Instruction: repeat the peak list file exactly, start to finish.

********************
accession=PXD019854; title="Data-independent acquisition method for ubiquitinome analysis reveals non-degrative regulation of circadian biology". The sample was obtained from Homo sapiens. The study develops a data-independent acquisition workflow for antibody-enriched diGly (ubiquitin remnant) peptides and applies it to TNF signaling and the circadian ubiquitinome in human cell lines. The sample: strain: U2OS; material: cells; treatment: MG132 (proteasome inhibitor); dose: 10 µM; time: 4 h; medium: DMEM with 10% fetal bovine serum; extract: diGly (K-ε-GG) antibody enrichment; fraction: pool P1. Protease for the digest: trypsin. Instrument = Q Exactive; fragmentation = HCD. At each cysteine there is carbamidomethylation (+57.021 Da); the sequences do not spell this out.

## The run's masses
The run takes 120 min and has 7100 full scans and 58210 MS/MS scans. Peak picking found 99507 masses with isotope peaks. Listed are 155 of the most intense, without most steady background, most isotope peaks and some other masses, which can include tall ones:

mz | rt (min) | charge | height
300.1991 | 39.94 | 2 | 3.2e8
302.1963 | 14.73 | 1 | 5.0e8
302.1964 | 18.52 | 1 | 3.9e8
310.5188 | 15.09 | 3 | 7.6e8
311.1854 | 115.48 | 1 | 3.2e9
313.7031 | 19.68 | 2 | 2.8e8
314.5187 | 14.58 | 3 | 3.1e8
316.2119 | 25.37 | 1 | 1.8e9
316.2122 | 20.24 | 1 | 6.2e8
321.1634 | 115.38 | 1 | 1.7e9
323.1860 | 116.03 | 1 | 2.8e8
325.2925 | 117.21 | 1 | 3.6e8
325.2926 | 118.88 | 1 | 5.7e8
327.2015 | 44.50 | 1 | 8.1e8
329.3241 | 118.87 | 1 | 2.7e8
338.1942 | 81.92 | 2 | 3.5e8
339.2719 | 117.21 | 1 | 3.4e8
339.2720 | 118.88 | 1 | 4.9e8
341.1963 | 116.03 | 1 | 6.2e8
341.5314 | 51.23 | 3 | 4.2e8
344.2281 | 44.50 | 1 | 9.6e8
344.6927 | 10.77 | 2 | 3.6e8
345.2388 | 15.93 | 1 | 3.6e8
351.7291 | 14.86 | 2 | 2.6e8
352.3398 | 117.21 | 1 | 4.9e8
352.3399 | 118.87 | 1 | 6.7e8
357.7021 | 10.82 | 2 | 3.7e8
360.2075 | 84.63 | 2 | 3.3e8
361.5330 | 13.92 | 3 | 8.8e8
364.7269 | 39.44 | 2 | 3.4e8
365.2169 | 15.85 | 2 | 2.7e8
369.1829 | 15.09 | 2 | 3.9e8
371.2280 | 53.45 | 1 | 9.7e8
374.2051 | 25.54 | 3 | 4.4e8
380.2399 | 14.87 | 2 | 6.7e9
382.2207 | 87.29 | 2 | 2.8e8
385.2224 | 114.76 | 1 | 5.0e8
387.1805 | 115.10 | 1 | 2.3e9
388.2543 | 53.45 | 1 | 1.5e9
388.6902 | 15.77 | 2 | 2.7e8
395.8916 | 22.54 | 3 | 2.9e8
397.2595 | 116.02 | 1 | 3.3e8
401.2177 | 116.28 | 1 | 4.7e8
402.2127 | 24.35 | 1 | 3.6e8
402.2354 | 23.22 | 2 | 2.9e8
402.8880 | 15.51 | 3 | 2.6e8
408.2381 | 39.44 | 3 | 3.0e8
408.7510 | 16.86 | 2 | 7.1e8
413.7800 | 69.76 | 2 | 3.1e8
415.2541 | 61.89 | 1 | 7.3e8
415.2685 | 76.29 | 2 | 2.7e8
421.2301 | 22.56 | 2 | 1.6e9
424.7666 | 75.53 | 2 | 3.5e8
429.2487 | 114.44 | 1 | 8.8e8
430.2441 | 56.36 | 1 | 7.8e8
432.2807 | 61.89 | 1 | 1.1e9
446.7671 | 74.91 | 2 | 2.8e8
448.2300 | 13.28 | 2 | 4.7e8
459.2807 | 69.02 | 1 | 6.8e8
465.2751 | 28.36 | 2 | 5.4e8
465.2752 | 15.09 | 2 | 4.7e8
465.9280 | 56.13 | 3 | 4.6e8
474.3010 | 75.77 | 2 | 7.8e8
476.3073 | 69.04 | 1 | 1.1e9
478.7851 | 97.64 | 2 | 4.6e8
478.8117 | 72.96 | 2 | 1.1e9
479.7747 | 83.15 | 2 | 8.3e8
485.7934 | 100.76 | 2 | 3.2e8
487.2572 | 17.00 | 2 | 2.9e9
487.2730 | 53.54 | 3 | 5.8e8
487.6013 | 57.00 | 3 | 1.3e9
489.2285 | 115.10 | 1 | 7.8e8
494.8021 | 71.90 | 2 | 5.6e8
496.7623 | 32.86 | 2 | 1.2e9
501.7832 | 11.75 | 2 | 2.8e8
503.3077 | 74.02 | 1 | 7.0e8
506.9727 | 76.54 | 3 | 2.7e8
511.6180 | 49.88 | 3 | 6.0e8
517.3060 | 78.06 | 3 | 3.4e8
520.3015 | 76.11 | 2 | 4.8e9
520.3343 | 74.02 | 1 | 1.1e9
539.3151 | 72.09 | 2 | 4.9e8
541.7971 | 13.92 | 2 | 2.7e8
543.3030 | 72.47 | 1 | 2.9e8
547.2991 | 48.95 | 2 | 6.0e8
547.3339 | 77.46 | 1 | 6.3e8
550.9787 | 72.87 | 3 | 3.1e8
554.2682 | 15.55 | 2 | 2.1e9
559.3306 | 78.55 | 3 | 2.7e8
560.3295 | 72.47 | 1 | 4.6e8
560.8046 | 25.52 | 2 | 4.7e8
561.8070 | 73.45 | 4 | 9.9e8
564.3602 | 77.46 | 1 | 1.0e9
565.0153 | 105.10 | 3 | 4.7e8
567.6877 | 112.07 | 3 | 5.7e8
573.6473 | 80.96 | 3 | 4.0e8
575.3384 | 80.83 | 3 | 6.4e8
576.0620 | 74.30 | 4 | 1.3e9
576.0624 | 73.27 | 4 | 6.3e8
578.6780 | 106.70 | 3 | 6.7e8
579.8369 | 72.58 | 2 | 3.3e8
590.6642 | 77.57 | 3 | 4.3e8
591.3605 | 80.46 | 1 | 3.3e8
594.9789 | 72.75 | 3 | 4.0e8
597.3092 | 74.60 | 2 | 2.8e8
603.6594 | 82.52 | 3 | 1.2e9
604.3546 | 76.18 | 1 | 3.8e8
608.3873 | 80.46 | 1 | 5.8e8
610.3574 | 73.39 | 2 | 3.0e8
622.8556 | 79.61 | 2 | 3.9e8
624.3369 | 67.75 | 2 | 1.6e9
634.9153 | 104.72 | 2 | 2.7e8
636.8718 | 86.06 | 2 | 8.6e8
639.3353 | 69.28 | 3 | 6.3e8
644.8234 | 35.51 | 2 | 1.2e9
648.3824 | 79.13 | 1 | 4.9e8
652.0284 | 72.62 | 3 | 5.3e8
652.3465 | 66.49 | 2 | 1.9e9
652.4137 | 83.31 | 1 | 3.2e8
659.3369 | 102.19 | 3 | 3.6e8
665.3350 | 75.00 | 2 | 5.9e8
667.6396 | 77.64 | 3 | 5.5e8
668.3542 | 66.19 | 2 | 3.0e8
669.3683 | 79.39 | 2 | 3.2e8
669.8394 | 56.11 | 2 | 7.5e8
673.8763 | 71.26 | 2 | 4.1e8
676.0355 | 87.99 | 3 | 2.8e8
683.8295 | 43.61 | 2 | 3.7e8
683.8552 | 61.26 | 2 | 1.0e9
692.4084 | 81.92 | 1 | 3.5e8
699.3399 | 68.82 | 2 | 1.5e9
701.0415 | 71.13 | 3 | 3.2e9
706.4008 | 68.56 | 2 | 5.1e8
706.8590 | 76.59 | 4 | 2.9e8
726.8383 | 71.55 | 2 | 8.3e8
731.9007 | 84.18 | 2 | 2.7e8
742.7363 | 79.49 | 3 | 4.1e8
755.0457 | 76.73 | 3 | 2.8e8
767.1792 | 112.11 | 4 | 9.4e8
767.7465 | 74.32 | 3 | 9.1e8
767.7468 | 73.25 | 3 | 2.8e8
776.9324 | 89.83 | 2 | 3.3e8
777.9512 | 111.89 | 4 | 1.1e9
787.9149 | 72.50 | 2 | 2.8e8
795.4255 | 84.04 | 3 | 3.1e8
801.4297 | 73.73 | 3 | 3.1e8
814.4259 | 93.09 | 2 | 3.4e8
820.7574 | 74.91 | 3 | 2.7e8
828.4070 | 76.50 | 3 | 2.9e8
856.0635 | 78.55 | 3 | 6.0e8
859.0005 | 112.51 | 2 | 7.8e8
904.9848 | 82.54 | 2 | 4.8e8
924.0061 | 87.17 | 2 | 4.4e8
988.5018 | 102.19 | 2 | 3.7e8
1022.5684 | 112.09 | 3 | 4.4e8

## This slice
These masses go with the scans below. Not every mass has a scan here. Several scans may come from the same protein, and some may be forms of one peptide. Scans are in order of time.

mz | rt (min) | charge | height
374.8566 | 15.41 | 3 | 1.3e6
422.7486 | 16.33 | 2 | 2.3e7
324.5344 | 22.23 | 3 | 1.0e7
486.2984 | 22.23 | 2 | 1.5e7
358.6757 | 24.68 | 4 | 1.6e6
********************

accession=PXD019854; title="Data-independent acquisition method for ubiquitinome analysis reveals non-degrative regulation of circadian biology". The sample was obtained from Homo sapiens. The study develops a data-independent acquisition workflow for antibody-enriched diGly (ubiquitin remnant) peptides and applies it to TNF signaling and the circadian ubiquitinome in human cell lines. The sample: strain: U2OS; material: cells; treatment: MG132 (proteasome inhibitor); dose: 10 µM; time: 4 h; medium: DMEM with 10% fetal bovine serum; extract: diGly (K-ε-GG) antibody enrichment; fraction: pool P1. Protease for the digest: trypsin. Instrument = Q Exactive; fragmentation = HCD. At each cysteine there is carbamidomethylation (+57.021 Da); the sequences do not spell this out.

## The run's masses
The run takes 120 min and has 7100 full scans and 58210 MS/MS scans. Peak picking found 99507 masses with isotope peaks. Listed are 155 of the most intense, without most steady background, most isotope peaks and some other masses, which can include tall ones:

mz | rt (min) | charge | height
300.1991 | 39.94 | 2 | 3.2e8
302.1963 | 14.73 | 1 | 5.0e8
302.1964 | 18.52 | 1 | 3.9e8
310.5188 | 15.09 | 3 | 7.6e8
311.1854 | 115.48 | 1 | 3.2e9
313.7031 | 19.68 | 2 | 2.8e8
314.5187 | 14.58 | 3 | 3.1e8
316.2119 | 25.37 | 1 | 1.8e9
316.2122 | 20.24 | 1 | 6.2e8
321.1634 | 115.38 | 1 | 1.7e9
323.1860 | 116.03 | 1 | 2.8e8
325.2925 | 117.21 | 1 | 3.6e8
325.2926 | 118.88 | 1 | 5.7e8
327.2015 | 44.50 | 1 | 8.1e8
329.3241 | 118.87 | 1 | 2.7e8
338.1942 | 81.92 | 2 | 3.5e8
339.2719 | 117.21 | 1 | 3.4e8
339.2720 | 118.88 | 1 | 4.9e8
341.1963 | 116.03 | 1 | 6.2e8
341.5314 | 51.23 | 3 | 4.2e8
344.2281 | 44.50 | 1 | 9.6e8
344.6927 | 10.77 | 2 | 3.6e8
345.2388 | 15.93 | 1 | 3.6e8
351.7291 | 14.86 | 2 | 2.6e8
352.3398 | 117.21 | 1 | 4.9e8
352.3399 | 118.87 | 1 | 6.7e8
357.7021 | 10.82 | 2 | 3.7e8
360.2075 | 84.63 | 2 | 3.3e8
361.5330 | 13.92 | 3 | 8.8e8
364.7269 | 39.44 | 2 | 3.4e8
365.2169 | 15.85 | 2 | 2.7e8
369.1829 | 15.09 | 2 | 3.9e8
371.2280 | 53.45 | 1 | 9.7e8
374.2051 | 25.54 | 3 | 4.4e8
380.2399 | 14.87 | 2 | 6.7e9
382.2207 | 87.29 | 2 | 2.8e8
385.2224 | 114.76 | 1 | 5.0e8
387.1805 | 115.10 | 1 | 2.3e9
388.2543 | 53.45 | 1 | 1.5e9
388.6902 | 15.77 | 2 | 2.7e8
395.8916 | 22.54 | 3 | 2.9e8
397.2595 | 116.02 | 1 | 3.3e8
401.2177 | 116.28 | 1 | 4.7e8
402.2127 | 24.35 | 1 | 3.6e8
402.2354 | 23.22 | 2 | 2.9e8
402.8880 | 15.51 | 3 | 2.6e8
408.2381 | 39.44 | 3 | 3.0e8
408.7510 | 16.86 | 2 | 7.1e8
413.7800 | 69.76 | 2 | 3.1e8
415.2541 | 61.89 | 1 | 7.3e8
415.2685 | 76.29 | 2 | 2.7e8
421.2301 | 22.56 | 2 | 1.6e9
424.7666 | 75.53 | 2 | 3.5e8
429.2487 | 114.44 | 1 | 8.8e8
430.2441 | 56.36 | 1 | 7.8e8
432.2807 | 61.89 | 1 | 1.1e9
446.7671 | 74.91 | 2 | 2.8e8
448.2300 | 13.28 | 2 | 4.7e8
459.2807 | 69.02 | 1 | 6.8e8
465.2751 | 28.36 | 2 | 5.4e8
465.2752 | 15.09 | 2 | 4.7e8
465.9280 | 56.13 | 3 | 4.6e8
474.3010 | 75.77 | 2 | 7.8e8
476.3073 | 69.04 | 1 | 1.1e9
478.7851 | 97.64 | 2 | 4.6e8
478.8117 | 72.96 | 2 | 1.1e9
479.7747 | 83.15 | 2 | 8.3e8
485.7934 | 100.76 | 2 | 3.2e8
487.2572 | 17.00 | 2 | 2.9e9
487.2730 | 53.54 | 3 | 5.8e8
487.6013 | 57.00 | 3 | 1.3e9
489.2285 | 115.10 | 1 | 7.8e8
494.8021 | 71.90 | 2 | 5.6e8
496.7623 | 32.86 | 2 | 1.2e9
501.7832 | 11.75 | 2 | 2.8e8
503.3077 | 74.02 | 1 | 7.0e8
506.9727 | 76.54 | 3 | 2.7e8
511.6180 | 49.88 | 3 | 6.0e8
517.3060 | 78.06 | 3 | 3.4e8
520.3015 | 76.11 | 2 | 4.8e9
520.3343 | 74.02 | 1 | 1.1e9
539.3151 | 72.09 | 2 | 4.9e8
541.7971 | 13.92 | 2 | 2.7e8
543.3030 | 72.47 | 1 | 2.9e8
547.2991 | 48.95 | 2 | 6.0e8
547.3339 | 77.46 | 1 | 6.3e8
550.9787 | 72.87 | 3 | 3.1e8
554.2682 | 15.55 | 2 | 2.1e9
559.3306 | 78.55 | 3 | 2.7e8
560.3295 | 72.47 | 1 | 4.6e8
560.8046 | 25.52 | 2 | 4.7e8
561.8070 | 73.45 | 4 | 9.9e8
564.3602 | 77.46 | 1 | 1.0e9
565.0153 | 105.10 | 3 | 4.7e8
567.6877 | 112.07 | 3 | 5.7e8
573.6473 | 80.96 | 3 | 4.0e8
575.3384 | 80.83 | 3 | 6.4e8
576.0620 | 74.30 | 4 | 1.3e9
576.0624 | 73.27 | 4 | 6.3e8
578.6780 | 106.70 | 3 | 6.7e8
579.8369 | 72.58 | 2 | 3.3e8
590.6642 | 77.57 | 3 | 4.3e8
591.3605 | 80.46 | 1 | 3.3e8
594.9789 | 72.75 | 3 | 4.0e8
597.3092 | 74.60 | 2 | 2.8e8
603.6594 | 82.52 | 3 | 1.2e9
604.3546 | 76.18 | 1 | 3.8e8
608.3873 | 80.46 | 1 | 5.8e8
610.3574 | 73.39 | 2 | 3.0e8
622.8556 | 79.61 | 2 | 3.9e8
624.3369 | 67.75 | 2 | 1.6e9
634.9153 | 104.72 | 2 | 2.7e8
636.8718 | 86.06 | 2 | 8.6e8
639.3353 | 69.28 | 3 | 6.3e8
644.8234 | 35.51 | 2 | 1.2e9
648.3824 | 79.13 | 1 | 4.9e8
652.0284 | 72.62 | 3 | 5.3e8
652.3465 | 66.49 | 2 | 1.9e9
652.4137 | 83.31 | 1 | 3.2e8
659.3369 | 102.19 | 3 | 3.6e8
665.3350 | 75.00 | 2 | 5.9e8
667.6396 | 77.64 | 3 | 5.5e8
668.3542 | 66.19 | 2 | 3.0e8
669.3683 | 79.39 | 2 | 3.2e8
669.8394 | 56.11 | 2 | 7.5e8
673.8763 | 71.26 | 2 | 4.1e8
676.0355 | 87.99 | 3 | 2.8e8
683.8295 | 43.61 | 2 | 3.7e8
683.8552 | 61.26 | 2 | 1.0e9
692.4084 | 81.92 | 1 | 3.5e8
699.3399 | 68.82 | 2 | 1.5e9
701.0415 | 71.13 | 3 | 3.2e9
706.4008 | 68.56 | 2 | 5.1e8
706.8590 | 76.59 | 4 | 2.9e8
726.8383 | 71.55 | 2 | 8.3e8
731.9007 | 84.18 | 2 | 2.7e8
742.7363 | 79.49 | 3 | 4.1e8
755.0457 | 76.73 | 3 | 2.8e8
767.1792 | 112.11 | 4 | 9.4e8
767.7465 | 74.32 | 3 | 9.1e8
767.7468 | 73.25 | 3 | 2.8e8
776.9324 | 89.83 | 2 | 3.3e8
777.9512 | 111.89 | 4 | 1.1e9
787.9149 | 72.50 | 2 | 2.8e8
795.4255 | 84.04 | 3 | 3.1e8
801.4297 | 73.73 | 3 | 3.1e8
814.4259 | 93.09 | 2 | 3.4e8
820.7574 | 74.91 | 3 | 2.7e8
828.4070 | 76.50 | 3 | 2.9e8
856.0635 | 78.55 | 3 | 6.0e8
859.0005 | 112.51 | 2 | 7.8e8
904.9848 | 82.54 | 2 | 4.8e8
924.0061 | 87.17 | 2 | 4.4e8
988.5018 | 102.19 | 2 | 3.7e8
1022.5684 | 112.09 | 3 | 4.4e8

## This slice
These masses go with the scans below. Not every mass has a scan here. Several scans may come from the same protein, and some may be forms of one peptide. Scans are in order of time.

mz | rt (min) | charge | height
374.8566 | 15.41 | 3 | 1.3e6
422.7486 | 16.33 | 2 | 2.3e7
324.5344 | 22.23 | 3 | 1.0e7
486.2984 | 22.23 | 2 | 1.5e7
358.6757 | 24.68 | 4 | 1.6e6